“A random act of kindness is a manifestation of abundance thinking.” — Evelyn at www.attractionmindmap.com
Sure, you do have to start with being kind to those nearest to you. However, when you commit an act randomly, maybe anonymously as well, you are extending an energy of love, hope, trust and support to the Universe.
Making a random act of kindness is fulfilling in itself. It provides you the opportunity for expansive awareness, a chance to explore your potential for human divinity. While you may have commited your act to benefit the recipient and not to ask for anything in return, you get untold benefits in terms of joy and purpose that you have served others. Do it often enough, it’s no longer called random; it’s kindness that permeats all levels of your Being.
“Some measure their lives by days and years,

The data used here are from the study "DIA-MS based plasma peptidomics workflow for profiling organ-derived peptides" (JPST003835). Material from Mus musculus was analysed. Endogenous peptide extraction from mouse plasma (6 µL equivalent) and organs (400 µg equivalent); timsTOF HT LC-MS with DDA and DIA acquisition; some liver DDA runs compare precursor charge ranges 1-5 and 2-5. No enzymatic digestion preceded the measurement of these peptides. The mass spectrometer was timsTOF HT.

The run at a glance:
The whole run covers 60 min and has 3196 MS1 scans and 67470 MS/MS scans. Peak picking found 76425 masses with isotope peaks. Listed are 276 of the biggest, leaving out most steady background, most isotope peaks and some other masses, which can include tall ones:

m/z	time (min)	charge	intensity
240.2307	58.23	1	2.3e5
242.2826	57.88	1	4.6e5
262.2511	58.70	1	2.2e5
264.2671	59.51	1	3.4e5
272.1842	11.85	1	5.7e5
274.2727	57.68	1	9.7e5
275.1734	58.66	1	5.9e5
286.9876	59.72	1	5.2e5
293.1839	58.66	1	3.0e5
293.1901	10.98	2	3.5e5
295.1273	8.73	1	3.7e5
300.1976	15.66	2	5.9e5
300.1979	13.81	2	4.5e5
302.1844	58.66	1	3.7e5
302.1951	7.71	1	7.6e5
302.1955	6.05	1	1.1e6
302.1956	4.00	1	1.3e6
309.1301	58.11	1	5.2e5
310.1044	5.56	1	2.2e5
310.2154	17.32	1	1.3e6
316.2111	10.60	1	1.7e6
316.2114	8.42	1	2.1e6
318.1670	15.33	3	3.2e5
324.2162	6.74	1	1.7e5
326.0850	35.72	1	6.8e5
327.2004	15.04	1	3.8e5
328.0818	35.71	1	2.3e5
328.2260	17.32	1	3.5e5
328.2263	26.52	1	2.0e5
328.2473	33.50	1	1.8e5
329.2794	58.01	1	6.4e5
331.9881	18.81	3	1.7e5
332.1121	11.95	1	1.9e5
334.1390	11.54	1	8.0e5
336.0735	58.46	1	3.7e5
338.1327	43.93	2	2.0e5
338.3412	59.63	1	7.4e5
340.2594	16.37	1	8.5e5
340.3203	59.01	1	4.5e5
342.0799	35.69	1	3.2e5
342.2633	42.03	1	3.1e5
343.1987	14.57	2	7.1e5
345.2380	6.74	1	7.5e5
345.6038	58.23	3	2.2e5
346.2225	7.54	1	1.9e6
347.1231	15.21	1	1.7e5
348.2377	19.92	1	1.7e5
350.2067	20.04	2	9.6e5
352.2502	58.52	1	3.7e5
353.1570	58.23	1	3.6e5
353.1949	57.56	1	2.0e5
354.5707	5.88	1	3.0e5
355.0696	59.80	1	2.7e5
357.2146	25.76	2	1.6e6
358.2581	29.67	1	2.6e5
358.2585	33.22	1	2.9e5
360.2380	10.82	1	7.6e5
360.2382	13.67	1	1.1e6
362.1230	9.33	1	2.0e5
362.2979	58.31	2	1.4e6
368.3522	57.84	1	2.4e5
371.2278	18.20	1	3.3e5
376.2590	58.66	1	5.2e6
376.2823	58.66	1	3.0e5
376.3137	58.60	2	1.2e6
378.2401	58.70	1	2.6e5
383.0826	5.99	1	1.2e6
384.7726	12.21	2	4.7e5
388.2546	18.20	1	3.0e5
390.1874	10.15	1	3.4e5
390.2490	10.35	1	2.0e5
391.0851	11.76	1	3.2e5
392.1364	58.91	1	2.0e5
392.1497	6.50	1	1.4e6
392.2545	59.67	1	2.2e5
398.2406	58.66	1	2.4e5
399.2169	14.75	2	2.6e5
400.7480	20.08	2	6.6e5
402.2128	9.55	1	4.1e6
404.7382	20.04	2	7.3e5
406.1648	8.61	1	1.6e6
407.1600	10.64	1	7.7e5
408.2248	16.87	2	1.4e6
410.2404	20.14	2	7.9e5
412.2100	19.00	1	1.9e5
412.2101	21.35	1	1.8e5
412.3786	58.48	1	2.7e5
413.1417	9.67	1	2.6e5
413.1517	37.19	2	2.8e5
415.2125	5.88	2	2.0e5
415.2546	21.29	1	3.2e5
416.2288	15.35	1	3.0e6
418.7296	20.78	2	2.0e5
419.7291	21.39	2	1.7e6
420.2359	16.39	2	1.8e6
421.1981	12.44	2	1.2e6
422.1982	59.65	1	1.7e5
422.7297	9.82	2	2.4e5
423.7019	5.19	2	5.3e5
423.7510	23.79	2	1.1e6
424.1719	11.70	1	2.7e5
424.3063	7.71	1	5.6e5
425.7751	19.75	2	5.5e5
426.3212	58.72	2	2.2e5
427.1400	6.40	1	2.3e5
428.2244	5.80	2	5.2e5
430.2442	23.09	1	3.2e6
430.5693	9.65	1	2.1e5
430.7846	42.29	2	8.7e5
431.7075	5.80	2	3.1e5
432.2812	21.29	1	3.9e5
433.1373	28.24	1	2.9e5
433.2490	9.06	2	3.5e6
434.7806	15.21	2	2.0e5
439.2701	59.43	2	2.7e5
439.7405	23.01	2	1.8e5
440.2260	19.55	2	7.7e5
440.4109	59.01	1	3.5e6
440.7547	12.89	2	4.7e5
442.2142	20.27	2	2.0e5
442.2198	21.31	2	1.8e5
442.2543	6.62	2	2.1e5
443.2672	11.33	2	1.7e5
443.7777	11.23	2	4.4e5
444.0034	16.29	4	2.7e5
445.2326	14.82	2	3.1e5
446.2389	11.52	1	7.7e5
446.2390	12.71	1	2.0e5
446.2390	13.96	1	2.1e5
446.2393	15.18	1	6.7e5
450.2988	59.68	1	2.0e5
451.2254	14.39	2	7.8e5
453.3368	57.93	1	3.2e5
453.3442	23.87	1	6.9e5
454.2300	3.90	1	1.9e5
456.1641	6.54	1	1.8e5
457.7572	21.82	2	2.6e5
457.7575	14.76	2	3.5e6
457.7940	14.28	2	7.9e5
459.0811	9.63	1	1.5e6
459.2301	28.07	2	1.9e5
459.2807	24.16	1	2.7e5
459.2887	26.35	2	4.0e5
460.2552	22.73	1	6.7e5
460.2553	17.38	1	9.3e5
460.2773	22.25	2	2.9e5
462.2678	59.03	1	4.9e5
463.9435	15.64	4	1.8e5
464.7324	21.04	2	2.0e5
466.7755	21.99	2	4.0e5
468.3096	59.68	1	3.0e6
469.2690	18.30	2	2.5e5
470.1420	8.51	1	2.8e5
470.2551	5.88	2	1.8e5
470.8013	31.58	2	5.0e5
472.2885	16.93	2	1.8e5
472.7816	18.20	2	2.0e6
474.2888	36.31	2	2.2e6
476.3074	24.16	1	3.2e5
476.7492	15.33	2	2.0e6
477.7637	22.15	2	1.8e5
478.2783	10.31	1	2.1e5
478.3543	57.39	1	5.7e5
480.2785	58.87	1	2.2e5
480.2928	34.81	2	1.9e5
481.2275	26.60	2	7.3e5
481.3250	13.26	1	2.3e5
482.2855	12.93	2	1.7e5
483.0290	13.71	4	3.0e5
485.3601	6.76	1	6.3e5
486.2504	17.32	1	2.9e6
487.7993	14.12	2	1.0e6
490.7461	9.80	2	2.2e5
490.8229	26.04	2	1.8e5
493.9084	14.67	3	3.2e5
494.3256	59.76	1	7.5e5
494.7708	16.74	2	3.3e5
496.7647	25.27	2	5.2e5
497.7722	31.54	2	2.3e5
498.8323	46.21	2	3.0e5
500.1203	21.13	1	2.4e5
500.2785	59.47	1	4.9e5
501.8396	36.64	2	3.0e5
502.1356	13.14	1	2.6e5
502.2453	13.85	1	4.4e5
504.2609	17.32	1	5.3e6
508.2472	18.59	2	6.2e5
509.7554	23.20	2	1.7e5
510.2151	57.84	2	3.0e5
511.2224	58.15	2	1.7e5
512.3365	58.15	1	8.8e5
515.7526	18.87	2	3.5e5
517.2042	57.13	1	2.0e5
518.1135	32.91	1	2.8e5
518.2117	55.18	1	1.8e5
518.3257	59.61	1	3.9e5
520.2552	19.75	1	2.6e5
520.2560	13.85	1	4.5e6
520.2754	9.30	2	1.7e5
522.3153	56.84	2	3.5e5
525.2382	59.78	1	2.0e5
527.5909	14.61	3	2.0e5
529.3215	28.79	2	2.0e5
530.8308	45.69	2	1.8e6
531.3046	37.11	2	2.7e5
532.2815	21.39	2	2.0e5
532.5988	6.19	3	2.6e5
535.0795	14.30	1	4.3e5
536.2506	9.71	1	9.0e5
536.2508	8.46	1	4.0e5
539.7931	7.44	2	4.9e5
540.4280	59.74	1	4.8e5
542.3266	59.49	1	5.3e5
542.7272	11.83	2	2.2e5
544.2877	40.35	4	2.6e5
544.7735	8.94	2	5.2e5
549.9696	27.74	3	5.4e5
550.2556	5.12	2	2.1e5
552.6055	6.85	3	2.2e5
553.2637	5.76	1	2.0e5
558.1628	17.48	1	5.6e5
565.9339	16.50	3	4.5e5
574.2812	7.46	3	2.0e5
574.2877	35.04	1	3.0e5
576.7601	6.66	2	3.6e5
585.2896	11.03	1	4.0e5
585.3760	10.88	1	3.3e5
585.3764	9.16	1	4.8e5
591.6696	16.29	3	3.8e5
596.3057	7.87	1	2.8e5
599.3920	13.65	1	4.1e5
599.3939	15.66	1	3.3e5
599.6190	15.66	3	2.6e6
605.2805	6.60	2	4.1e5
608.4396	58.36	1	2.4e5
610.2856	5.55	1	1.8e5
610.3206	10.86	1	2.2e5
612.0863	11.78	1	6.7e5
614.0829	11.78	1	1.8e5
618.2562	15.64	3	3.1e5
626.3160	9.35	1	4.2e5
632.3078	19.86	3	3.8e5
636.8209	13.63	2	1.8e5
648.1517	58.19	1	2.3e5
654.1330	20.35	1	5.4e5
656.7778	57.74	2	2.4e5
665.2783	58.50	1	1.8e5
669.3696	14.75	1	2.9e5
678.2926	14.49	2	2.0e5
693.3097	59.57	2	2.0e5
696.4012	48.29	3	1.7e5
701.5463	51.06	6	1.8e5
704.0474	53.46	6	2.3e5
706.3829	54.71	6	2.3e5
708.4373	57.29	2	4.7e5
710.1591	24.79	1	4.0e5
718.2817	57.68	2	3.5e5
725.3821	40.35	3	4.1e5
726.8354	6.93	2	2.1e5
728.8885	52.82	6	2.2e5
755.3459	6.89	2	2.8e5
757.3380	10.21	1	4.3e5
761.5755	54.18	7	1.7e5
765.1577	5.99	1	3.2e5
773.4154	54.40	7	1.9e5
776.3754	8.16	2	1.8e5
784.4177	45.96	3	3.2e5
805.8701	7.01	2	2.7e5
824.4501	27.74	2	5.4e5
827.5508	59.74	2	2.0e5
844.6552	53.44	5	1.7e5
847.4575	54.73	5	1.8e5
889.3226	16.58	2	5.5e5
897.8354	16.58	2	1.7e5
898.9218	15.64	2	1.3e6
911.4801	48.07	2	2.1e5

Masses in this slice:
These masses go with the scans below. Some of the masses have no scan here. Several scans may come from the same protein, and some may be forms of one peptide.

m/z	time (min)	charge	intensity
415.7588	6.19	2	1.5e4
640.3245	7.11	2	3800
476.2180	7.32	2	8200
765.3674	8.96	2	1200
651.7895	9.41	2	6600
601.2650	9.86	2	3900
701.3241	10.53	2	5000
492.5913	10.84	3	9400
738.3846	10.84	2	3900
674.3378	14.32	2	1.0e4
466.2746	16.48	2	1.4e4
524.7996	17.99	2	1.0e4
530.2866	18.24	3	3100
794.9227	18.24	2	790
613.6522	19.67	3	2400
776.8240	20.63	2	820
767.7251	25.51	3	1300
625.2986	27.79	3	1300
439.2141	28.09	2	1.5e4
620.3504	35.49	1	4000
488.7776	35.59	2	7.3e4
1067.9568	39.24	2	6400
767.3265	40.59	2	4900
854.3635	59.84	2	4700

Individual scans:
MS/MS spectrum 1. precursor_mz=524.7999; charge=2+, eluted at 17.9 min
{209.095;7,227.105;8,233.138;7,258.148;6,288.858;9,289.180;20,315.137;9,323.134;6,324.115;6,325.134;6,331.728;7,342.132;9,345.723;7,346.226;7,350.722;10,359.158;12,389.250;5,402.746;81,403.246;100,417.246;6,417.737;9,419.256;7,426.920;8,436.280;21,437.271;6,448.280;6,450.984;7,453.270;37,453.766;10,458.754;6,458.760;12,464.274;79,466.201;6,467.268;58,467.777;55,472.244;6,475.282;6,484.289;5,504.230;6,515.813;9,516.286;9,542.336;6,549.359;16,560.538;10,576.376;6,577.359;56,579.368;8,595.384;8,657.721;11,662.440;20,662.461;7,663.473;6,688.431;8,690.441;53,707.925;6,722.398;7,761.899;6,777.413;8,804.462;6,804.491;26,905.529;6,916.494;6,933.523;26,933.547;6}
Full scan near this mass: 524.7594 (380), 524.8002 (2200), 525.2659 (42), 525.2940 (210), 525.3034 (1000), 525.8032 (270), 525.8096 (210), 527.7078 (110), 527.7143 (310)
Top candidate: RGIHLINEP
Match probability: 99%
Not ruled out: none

Others by heart throbs, passion and tears;
But the surest measure under the sun,
Is what in your lifetime for others you have done.”
— Ruth Smeltzer
Random Act of Kindness To Dissolve Random Act of Violence
As it is often discussed, random acts of kindness is today’s antitode to random acts of terrorism and violence. You continue to read in the papers about intricate plots by terrorist groups, bent on crashing or bombing planes killing randomly all on board. These are usually sensational news, perhaps meant to highlight to you the importance about being vigiliant and to treasure peace and security. At the same time, how often do you read of reported cases of random acts of kindness? If random acts of kindess can be encouraged, they can overshadow acts of senseless killing, bringing about a More Loving World.
The threat of terrorism is a dense negative energy that you probably instinctively experience, whenever you come across such news. You feel it in the chill of your spine, thinking about how potentially destructive terrorism can be.
It’s good to be aware that random acts of kindness can dissolve this negative energy, bringing the Universe to much light. Then, maybe, these so-called random acts of kindness will not be occuring at an infrequent time space reality but much as a way of life.